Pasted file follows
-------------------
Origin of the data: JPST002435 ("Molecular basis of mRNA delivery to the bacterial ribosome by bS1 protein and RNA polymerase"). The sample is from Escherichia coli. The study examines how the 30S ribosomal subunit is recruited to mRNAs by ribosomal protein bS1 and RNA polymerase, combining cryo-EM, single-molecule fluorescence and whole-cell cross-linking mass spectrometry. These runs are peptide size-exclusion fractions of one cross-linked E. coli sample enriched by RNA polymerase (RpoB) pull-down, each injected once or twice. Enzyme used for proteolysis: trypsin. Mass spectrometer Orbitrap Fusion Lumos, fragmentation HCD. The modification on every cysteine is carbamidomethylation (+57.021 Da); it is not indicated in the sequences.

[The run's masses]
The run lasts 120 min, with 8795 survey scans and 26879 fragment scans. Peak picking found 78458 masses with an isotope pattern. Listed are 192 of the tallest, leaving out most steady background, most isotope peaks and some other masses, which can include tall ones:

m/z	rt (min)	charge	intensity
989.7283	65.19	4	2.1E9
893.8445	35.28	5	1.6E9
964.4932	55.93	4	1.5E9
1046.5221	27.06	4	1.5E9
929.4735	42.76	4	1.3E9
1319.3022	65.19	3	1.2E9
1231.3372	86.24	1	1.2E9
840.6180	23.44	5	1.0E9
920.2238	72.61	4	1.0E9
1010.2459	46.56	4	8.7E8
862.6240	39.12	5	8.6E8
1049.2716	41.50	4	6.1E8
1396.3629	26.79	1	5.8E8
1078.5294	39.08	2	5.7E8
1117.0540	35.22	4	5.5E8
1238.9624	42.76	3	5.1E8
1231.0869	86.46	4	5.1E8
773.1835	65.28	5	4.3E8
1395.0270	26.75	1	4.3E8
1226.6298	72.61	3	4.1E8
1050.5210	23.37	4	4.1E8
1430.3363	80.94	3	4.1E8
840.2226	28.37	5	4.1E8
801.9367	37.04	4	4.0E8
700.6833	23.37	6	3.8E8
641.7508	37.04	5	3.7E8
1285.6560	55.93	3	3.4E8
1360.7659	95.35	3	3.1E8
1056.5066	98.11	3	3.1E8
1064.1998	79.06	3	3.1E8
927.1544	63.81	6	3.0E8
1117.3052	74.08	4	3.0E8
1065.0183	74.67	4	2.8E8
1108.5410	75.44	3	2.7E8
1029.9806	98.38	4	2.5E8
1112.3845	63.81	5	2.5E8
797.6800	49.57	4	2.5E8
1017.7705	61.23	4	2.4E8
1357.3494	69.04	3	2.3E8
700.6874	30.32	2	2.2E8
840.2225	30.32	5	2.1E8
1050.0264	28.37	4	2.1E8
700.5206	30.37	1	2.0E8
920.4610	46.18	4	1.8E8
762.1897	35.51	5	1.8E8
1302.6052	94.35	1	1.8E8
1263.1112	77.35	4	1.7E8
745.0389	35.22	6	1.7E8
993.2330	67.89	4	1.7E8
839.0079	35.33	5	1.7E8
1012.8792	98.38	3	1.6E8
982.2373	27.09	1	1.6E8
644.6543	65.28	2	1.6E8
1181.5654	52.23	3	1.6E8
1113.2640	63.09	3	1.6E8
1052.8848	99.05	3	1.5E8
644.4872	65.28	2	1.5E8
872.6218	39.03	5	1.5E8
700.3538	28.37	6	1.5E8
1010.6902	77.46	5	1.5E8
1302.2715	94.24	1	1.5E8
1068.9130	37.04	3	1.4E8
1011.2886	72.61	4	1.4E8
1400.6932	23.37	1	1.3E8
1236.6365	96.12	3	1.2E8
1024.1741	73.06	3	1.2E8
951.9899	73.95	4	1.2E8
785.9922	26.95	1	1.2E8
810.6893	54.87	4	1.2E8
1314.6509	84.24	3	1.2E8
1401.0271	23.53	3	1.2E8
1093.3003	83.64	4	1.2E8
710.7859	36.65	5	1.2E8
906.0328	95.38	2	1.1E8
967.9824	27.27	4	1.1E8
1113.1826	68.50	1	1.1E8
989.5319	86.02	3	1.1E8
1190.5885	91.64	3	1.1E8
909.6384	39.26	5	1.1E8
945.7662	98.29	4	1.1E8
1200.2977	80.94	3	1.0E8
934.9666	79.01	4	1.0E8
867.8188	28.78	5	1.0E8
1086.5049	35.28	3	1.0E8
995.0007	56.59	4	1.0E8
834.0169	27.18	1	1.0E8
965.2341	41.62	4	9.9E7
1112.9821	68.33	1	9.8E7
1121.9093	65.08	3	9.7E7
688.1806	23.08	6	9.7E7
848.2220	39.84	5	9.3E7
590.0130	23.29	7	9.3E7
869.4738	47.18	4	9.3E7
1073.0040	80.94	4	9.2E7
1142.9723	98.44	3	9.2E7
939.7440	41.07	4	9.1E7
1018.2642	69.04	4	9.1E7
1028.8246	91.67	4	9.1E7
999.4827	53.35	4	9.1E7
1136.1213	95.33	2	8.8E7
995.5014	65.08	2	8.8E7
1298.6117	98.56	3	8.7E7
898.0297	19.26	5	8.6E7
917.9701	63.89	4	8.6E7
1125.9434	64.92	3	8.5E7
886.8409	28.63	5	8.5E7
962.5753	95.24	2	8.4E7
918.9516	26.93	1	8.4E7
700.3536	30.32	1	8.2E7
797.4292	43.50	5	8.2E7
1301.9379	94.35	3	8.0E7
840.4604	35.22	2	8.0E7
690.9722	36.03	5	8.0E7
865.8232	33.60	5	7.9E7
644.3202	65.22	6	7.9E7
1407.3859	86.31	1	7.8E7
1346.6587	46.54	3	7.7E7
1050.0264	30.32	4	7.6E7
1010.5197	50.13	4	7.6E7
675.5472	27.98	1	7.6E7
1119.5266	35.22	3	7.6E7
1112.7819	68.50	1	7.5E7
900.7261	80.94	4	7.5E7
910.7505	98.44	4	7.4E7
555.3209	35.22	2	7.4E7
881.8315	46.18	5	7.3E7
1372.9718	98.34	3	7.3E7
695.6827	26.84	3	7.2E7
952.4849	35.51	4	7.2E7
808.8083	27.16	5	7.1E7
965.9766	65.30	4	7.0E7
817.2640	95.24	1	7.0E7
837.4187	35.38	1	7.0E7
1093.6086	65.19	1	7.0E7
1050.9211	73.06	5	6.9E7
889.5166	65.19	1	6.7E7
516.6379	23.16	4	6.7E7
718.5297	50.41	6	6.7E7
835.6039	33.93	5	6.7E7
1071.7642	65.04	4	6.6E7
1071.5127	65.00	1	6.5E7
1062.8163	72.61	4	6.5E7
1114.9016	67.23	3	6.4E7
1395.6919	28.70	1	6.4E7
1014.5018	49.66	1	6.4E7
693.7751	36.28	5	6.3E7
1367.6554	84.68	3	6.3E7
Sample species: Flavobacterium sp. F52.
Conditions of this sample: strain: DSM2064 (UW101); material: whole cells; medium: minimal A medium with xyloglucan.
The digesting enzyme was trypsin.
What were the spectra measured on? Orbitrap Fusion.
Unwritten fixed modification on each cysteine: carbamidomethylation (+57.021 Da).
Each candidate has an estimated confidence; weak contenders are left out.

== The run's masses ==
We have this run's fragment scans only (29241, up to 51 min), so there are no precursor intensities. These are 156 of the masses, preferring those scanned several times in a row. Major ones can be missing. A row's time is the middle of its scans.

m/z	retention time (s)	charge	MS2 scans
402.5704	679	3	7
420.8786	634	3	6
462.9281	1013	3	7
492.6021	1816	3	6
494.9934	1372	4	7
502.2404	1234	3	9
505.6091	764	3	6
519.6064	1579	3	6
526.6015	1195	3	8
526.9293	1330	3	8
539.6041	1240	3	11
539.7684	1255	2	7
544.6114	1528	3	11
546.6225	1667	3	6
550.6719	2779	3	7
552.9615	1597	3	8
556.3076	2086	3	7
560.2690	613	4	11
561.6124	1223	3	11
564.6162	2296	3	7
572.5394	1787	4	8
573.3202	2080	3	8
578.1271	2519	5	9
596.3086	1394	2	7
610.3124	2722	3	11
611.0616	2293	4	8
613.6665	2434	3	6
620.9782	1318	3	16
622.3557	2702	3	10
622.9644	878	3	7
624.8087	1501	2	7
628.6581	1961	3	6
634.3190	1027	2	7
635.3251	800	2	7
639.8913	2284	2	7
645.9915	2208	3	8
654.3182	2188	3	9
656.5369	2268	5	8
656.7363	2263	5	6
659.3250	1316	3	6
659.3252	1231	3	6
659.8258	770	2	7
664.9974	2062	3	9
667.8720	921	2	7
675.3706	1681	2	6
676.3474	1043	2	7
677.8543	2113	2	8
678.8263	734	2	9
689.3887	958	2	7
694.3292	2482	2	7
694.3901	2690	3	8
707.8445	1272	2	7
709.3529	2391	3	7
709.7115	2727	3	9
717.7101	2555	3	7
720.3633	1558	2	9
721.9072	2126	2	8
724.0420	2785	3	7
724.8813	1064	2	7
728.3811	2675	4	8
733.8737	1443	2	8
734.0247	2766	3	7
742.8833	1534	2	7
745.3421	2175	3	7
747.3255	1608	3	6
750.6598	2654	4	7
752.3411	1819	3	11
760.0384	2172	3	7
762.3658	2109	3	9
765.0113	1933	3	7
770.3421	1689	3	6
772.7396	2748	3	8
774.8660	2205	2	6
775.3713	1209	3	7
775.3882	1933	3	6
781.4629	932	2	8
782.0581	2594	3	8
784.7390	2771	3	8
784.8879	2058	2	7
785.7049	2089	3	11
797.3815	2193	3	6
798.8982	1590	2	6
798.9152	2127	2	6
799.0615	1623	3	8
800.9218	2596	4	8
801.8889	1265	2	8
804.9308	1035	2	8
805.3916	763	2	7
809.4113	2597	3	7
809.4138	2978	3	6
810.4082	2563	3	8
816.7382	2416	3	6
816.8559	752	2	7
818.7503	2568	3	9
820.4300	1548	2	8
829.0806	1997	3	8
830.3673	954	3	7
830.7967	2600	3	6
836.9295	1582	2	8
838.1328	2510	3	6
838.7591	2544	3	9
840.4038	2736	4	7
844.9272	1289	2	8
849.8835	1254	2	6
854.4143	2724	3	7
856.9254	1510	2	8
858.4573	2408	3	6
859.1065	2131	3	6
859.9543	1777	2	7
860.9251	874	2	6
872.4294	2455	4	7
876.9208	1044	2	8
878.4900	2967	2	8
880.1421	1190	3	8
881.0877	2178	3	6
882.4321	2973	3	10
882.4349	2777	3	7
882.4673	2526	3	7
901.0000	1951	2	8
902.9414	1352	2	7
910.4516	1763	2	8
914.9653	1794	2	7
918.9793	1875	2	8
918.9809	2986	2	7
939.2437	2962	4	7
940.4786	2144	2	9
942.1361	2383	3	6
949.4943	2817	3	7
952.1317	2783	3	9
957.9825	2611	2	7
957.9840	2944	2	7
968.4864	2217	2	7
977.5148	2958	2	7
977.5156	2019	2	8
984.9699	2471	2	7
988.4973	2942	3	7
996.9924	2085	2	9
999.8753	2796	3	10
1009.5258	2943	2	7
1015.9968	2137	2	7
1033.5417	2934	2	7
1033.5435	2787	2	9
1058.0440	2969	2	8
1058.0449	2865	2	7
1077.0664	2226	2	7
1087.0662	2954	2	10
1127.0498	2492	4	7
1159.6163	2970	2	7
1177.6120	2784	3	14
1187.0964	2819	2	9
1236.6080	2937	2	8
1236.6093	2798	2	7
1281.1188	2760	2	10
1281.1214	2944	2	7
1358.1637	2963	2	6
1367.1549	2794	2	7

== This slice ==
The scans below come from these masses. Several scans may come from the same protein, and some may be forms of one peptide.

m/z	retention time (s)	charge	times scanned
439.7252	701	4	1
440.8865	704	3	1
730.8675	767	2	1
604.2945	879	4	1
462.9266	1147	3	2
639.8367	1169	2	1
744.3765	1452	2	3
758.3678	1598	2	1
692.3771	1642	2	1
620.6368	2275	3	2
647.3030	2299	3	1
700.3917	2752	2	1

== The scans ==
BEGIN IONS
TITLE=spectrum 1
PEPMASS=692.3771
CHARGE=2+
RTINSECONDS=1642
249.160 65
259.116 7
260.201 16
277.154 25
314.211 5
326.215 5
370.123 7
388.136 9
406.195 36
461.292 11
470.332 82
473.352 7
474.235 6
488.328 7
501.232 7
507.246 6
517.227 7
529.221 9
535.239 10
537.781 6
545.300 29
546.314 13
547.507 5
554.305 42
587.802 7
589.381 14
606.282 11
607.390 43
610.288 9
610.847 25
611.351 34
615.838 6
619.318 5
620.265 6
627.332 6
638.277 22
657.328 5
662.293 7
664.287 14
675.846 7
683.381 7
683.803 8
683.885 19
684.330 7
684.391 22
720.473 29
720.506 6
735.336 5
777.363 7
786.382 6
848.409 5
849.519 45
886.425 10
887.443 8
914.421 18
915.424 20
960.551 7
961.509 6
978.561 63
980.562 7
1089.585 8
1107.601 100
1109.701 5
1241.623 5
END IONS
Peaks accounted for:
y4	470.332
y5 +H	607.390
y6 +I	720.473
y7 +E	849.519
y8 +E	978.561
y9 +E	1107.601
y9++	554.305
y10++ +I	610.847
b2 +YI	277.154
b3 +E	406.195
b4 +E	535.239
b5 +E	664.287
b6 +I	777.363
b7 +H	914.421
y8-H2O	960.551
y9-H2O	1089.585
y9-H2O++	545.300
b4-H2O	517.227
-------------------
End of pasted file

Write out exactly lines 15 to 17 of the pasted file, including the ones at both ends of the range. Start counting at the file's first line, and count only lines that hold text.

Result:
862.6240	39.12	5	8.6E8
1049.2716	41.50	4	6.1E8
1396.3629	26.79	1	5.8E8